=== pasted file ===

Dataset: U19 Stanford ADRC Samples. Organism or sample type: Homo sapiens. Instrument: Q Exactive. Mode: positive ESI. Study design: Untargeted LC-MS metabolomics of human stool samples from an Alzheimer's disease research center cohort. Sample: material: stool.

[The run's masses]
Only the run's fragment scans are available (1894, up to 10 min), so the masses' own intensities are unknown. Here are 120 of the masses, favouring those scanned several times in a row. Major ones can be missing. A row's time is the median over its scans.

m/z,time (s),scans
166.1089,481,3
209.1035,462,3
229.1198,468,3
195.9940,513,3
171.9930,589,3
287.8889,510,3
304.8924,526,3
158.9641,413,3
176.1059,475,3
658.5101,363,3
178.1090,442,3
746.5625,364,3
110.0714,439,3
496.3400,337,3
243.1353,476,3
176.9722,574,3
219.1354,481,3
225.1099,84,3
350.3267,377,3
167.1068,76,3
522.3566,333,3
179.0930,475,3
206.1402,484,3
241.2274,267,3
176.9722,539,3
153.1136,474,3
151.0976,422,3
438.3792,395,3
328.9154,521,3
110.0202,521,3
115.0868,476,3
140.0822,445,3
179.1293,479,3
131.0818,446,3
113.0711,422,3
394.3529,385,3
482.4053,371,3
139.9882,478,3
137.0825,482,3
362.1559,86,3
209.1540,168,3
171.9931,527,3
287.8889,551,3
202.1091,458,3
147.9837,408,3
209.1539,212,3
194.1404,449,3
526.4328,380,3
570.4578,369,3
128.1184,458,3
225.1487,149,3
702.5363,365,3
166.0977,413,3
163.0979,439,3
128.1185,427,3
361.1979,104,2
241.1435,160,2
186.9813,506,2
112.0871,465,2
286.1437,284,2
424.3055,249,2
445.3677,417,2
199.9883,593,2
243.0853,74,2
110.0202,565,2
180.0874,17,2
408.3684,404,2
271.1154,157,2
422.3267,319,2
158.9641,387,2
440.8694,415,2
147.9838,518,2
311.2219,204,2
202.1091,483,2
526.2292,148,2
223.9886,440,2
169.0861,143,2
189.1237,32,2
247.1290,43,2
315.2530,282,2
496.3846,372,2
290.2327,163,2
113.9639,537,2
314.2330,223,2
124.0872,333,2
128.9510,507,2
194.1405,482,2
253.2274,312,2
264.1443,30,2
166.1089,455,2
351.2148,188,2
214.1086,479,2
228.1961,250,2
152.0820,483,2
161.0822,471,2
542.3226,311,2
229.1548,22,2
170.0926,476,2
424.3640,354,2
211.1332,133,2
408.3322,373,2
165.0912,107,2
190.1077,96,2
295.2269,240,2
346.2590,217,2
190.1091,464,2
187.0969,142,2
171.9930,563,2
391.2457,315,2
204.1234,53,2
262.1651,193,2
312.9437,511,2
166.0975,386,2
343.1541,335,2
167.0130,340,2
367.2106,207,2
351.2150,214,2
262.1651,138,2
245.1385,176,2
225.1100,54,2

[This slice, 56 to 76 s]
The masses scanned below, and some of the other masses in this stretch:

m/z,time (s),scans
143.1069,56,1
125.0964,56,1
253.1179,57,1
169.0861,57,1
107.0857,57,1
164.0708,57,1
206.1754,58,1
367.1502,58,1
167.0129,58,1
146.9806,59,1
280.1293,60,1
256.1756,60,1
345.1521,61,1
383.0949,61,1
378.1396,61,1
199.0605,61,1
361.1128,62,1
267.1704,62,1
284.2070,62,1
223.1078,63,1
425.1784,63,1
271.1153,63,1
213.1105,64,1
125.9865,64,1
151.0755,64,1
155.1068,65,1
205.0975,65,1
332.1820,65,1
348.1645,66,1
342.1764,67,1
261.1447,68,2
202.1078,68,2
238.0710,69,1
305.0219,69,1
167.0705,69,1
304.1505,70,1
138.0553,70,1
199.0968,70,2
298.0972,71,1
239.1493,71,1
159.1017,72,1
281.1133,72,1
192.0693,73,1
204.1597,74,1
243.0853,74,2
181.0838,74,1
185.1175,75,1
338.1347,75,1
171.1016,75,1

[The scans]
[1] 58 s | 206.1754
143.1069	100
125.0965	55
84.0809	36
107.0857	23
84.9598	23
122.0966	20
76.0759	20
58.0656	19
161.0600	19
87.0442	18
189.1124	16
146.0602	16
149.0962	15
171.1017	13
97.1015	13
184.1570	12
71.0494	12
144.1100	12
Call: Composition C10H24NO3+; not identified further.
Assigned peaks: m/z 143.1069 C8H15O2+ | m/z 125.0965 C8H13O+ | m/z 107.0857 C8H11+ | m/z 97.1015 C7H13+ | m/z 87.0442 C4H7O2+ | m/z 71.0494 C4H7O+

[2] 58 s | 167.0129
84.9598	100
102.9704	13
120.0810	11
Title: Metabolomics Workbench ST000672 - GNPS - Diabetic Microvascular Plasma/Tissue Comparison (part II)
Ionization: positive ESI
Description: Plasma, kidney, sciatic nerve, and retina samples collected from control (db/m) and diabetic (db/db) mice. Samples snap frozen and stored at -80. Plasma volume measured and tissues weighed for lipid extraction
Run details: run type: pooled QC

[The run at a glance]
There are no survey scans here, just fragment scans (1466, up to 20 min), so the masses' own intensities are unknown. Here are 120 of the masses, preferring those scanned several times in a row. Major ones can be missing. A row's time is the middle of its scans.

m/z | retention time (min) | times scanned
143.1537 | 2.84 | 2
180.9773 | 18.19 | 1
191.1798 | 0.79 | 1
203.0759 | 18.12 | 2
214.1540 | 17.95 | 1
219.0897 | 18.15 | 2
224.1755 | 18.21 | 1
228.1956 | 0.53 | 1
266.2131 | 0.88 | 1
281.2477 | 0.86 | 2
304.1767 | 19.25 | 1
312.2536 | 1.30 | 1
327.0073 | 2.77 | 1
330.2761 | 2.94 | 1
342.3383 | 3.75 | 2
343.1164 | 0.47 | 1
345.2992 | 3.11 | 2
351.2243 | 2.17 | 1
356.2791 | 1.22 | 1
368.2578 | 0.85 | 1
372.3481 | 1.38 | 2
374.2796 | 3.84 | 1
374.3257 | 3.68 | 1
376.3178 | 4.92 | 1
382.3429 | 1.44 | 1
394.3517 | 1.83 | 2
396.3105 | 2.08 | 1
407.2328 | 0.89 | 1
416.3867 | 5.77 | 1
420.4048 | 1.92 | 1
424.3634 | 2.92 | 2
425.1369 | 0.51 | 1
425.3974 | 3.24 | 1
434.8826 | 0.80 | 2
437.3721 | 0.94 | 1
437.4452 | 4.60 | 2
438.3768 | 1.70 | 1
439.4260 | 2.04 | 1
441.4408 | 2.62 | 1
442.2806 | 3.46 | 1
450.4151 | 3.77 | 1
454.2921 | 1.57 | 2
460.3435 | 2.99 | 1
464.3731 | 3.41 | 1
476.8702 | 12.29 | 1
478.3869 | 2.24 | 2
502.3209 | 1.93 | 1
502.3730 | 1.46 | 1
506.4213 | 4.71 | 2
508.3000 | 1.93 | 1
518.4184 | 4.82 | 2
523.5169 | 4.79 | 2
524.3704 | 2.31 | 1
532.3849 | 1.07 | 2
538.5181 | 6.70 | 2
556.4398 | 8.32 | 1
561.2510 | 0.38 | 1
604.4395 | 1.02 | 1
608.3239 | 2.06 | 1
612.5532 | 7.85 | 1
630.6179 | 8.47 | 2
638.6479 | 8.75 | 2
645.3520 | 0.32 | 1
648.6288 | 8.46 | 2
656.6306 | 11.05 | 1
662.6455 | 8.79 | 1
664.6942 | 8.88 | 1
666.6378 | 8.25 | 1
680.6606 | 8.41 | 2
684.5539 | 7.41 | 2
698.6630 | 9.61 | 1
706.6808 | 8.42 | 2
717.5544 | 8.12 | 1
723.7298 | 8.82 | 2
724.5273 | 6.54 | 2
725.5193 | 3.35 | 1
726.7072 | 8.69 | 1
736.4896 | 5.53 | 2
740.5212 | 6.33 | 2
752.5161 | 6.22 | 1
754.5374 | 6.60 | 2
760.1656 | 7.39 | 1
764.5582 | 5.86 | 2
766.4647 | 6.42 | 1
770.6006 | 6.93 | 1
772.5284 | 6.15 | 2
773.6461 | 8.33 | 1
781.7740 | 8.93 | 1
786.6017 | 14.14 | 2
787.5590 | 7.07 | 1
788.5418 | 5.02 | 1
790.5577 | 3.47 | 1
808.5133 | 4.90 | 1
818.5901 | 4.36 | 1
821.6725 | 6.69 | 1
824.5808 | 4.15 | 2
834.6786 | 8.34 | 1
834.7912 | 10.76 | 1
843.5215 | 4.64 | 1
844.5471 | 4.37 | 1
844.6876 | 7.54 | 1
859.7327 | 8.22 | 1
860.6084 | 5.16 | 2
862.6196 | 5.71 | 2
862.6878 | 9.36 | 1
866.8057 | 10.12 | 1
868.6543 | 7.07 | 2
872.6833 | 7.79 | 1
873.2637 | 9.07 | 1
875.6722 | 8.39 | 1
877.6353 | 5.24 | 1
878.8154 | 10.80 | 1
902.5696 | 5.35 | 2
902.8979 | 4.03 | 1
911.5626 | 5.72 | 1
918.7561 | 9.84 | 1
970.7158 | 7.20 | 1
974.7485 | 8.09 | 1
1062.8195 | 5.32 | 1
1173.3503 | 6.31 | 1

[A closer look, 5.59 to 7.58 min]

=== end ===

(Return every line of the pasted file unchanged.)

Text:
Dataset: U19 Stanford ADRC Samples. Organism or sample type: Homo sapiens. Instrument: Q Exactive. Mode: positive ESI. Study design: Untargeted LC-MS metabolomics of human stool samples from an Alzheimer's disease research center cohort. Sample: material: stool.

[The run's masses]
Only the run's fragment scans are available (1894, up to 10 min), so the masses' own intensities are unknown. Here are 120 of the masses, favouring those scanned several times in a row. Major ones can be missing. A row's time is the median over its scans.

m/z,time (s),scans
166.1089,481,3
209.1035,462,3
229.1198,468,3
195.9940,513,3
171.9930,589,3
287.8889,510,3
304.8924,526,3
158.9641,413,3
176.1059,475,3
658.5101,363,3
178.1090,442,3
746.5625,364,3
110.0714,439,3
496.3400,337,3
243.1353,476,3
176.9722,574,3
219.1354,481,3
225.1099,84,3
350.3267,377,3
167.1068,76,3
522.3566,333,3
179.0930,475,3
206.1402,484,3
241.2274,267,3
176.9722,539,3
153.1136,474,3
151.0976,422,3
438.3792,395,3
328.9154,521,3
110.0202,521,3
115.0868,476,3
140.0822,445,3
179.1293,479,3
131.0818,446,3
113.0711,422,3
394.3529,385,3
482.4053,371,3
139.9882,478,3
137.0825,482,3
362.1559,86,3
209.1540,168,3
171.9931,527,3
287.8889,551,3
202.1091,458,3
147.9837,408,3
209.1539,212,3
194.1404,449,3
526.4328,380,3
570.4578,369,3
128.1184,458,3
225.1487,149,3
702.5363,365,3
166.0977,413,3
163.0979,439,3
128.1185,427,3
361.1979,104,2
241.1435,160,2
186.9813,506,2
112.0871,465,2
286.1437,284,2
424.3055,249,2
445.3677,417,2
199.9883,593,2
243.0853,74,2
110.0202,565,2
180.0874,17,2
408.3684,404,2
271.1154,157,2
422.3267,319,2
158.9641,387,2
440.8694,415,2
147.9838,518,2
311.2219,204,2
202.1091,483,2
526.2292,148,2
223.9886,440,2
169.0861,143,2
189.1237,32,2
247.1290,43,2
315.2530,282,2
496.3846,372,2
290.2327,163,2
113.9639,537,2
314.2330,223,2
124.0872,333,2
128.9510,507,2
194.1405,482,2
253.2274,312,2
264.1443,30,2
166.1089,455,2
351.2148,188,2
214.1086,479,2
228.1961,250,2
152.0820,483,2
161.0822,471,2
542.3226,311,2
229.1548,22,2
170.0926,476,2
424.3640,354,2
211.1332,133,2
408.3322,373,2
165.0912,107,2
190.1077,96,2
295.2269,240,2
346.2590,217,2
190.1091,464,2
187.0969,142,2
171.9930,563,2
391.2457,315,2
204.1234,53,2
262.1651,193,2
312.9437,511,2
166.0975,386,2
343.1541,335,2
167.0130,340,2
367.2106,207,2
351.2150,214,2
262.1651,138,2
245.1385,176,2
225.1100,54,2

[This slice, 56 to 76 s]
The masses scanned below, and some of the other masses in this stretch:

m/z,time (s),scans
143.1069,56,1
125.0964,56,1
253.1179,57,1
169.0861,57,1
107.0857,57,1
164.0708,57,1
206.1754,58,1
367.1502,58,1
167.0129,58,1
146.9806,59,1
280.1293,60,1
256.1756,60,1
345.1521,61,1
383.0949,61,1
378.1396,61,1
199.0605,61,1
361.1128,62,1
267.1704,62,1
284.2070,62,1
223.1078,63,1
425.1784,63,1
271.1153,63,1
213.1105,64,1
125.9865,64,1
151.0755,64,1
155.1068,65,1
205.0975,65,1
332.1820,65,1
348.1645,66,1
342.1764,67,1
261.1447,68,2
202.1078,68,2
238.0710,69,1
305.0219,69,1
167.0705,69,1
304.1505,70,1
138.0553,70,1
199.0968,70,2
298.0972,71,1
239.1493,71,1
159.1017,72,1
281.1133,72,1
192.0693,73,1
204.1597,74,1
243.0853,74,2
181.0838,74,1
185.1175,75,1
338.1347,75,1
171.1016,75,1

[The scans]
[1] 58 s | 206.1754
143.1069	100
125.0965	55
84.0809	36
107.0857	23
84.9598	23
122.0966	20
76.0759	20
58.0656	19
161.0600	19
87.0442	18
189.1124	16
146.0602	16
149.0962	15
171.1017	13
97.1015	13
184.1570	12
71.0494	12
144.1100	12
Call: Composition C10H24NO3+; not identified further.
Assigned peaks: m/z 143.1069 C8H15O2+ | m/z 125.0965 C8H13O+ | m/z 107.0857 C8H11+ | m/z 97.1015 C7H13+ | m/z 87.0442 C4H7O2+ | m/z 71.0494 C4H7O+

[2] 58 s | 167.0129
84.9598	100
102.9704	13
120.0810	11
Title: Metabolomics Workbench ST000672 - GNPS - Diabetic Microvascular Plasma/Tissue Comparison (part II)
Ionization: positive ESI
Description: Plasma, kidney, sciatic nerve, and retina samples collected from control (db/m) and diabetic (db/db) mice. Samples snap frozen and stored at -80. Plasma volume measured and tissues weighed for lipid extraction
Run details: run type: pooled QC

[The run at a glance]
There are no survey scans here, just fragment scans (1466, up to 20 min), so the masses' own intensities are unknown. Here are 120 of the masses, preferring those scanned several times in a row. Major ones can be missing. A row's time is the middle of its scans.

m/z | retention time (min) | times scanned
143.1537 | 2.84 | 2
180.9773 | 18.19 | 1
191.1798 | 0.79 | 1
203.0759 | 18.12 | 2
214.1540 | 17.95 | 1
219.0897 | 18.15 | 2
224.1755 | 18.21 | 1
228.1956 | 0.53 | 1
266.2131 | 0.88 | 1
281.2477 | 0.86 | 2
304.1767 | 19.25 | 1
312.2536 | 1.30 | 1
327.0073 | 2.77 | 1
330.2761 | 2.94 | 1
342.3383 | 3.75 | 2
343.1164 | 0.47 | 1
345.2992 | 3.11 | 2
351.2243 | 2.17 | 1
356.2791 | 1.22 | 1
368.2578 | 0.85 | 1
372.3481 | 1.38 | 2
374.2796 | 3.84 | 1
374.3257 | 3.68 | 1
376.3178 | 4.92 | 1
382.3429 | 1.44 | 1
394.3517 | 1.83 | 2
396.3105 | 2.08 | 1
407.2328 | 0.89 | 1
416.3867 | 5.77 | 1
420.4048 | 1.92 | 1
424.3634 | 2.92 | 2
425.1369 | 0.51 | 1
425.3974 | 3.24 | 1
434.8826 | 0.80 | 2
437.3721 | 0.94 | 1
437.4452 | 4.60 | 2
438.3768 | 1.70 | 1
439.4260 | 2.04 | 1
441.4408 | 2.62 | 1
442.2806 | 3.46 | 1
450.4151 | 3.77 | 1
454.2921 | 1.57 | 2
460.3435 | 2.99 | 1
464.3731 | 3.41 | 1
476.8702 | 12.29 | 1
478.3869 | 2.24 | 2
502.3209 | 1.93 | 1
502.3730 | 1.46 | 1
506.4213 | 4.71 | 2
508.3000 | 1.93 | 1
518.4184 | 4.82 | 2
523.5169 | 4.79 | 2
524.3704 | 2.31 | 1
532.3849 | 1.07 | 2
538.5181 | 6.70 | 2
556.4398 | 8.32 | 1
561.2510 | 0.38 | 1
604.4395 | 1.02 | 1
608.3239 | 2.06 | 1
612.5532 | 7.85 | 1
630.6179 | 8.47 | 2
638.6479 | 8.75 | 2
645.3520 | 0.32 | 1
648.6288 | 8.46 | 2
656.6306 | 11.05 | 1
662.6455 | 8.79 | 1
664.6942 | 8.88 | 1
666.6378 | 8.25 | 1
680.6606 | 8.41 | 2
684.5539 | 7.41 | 2
698.6630 | 9.61 | 1
706.6808 | 8.42 | 2
717.5544 | 8.12 | 1
723.7298 | 8.82 | 2
724.5273 | 6.54 | 2
725.5193 | 3.35 | 1
726.7072 | 8.69 | 1
736.4896 | 5.53 | 2
740.5212 | 6.33 | 2
752.5161 | 6.22 | 1
754.5374 | 6.60 | 2
760.1656 | 7.39 | 1
764.5582 | 5.86 | 2
766.4647 | 6.42 | 1
770.6006 | 6.93 | 1
772.5284 | 6.15 | 2
773.6461 | 8.33 | 1
781.7740 | 8.93 | 1
786.6017 | 14.14 | 2
787.5590 | 7.07 | 1
788.5418 | 5.02 | 1
790.5577 | 3.47 | 1
808.5133 | 4.90 | 1
818.5901 | 4.36 | 1
821.6725 | 6.69 | 1
824.5808 | 4.15 | 2
834.6786 | 8.34 | 1
834.7912 | 10.76 | 1
843.5215 | 4.64 | 1
844.5471 | 4.37 | 1
844.6876 | 7.54 | 1
859.7327 | 8.22 | 1
860.6084 | 5.16 | 2
862.6196 | 5.71 | 2
862.6878 | 9.36 | 1
866.8057 | 10.12 | 1
868.6543 | 7.07 | 2
872.6833 | 7.79 | 1
873.2637 | 9.07 | 1
875.6722 | 8.39 | 1
877.6353 | 5.24 | 1
878.8154 | 10.80 | 1
902.5696 | 5.35 | 2
902.8979 | 4.03 | 1
911.5626 | 5.72 | 1
918.7561 | 9.84 | 1
970.7158 | 7.20 | 1
974.7485 | 8.09 | 1
1062.8195 | 5.32 | 1
1173.3503 | 6.31 | 1

[A closer look, 5.59 to 7.58 min]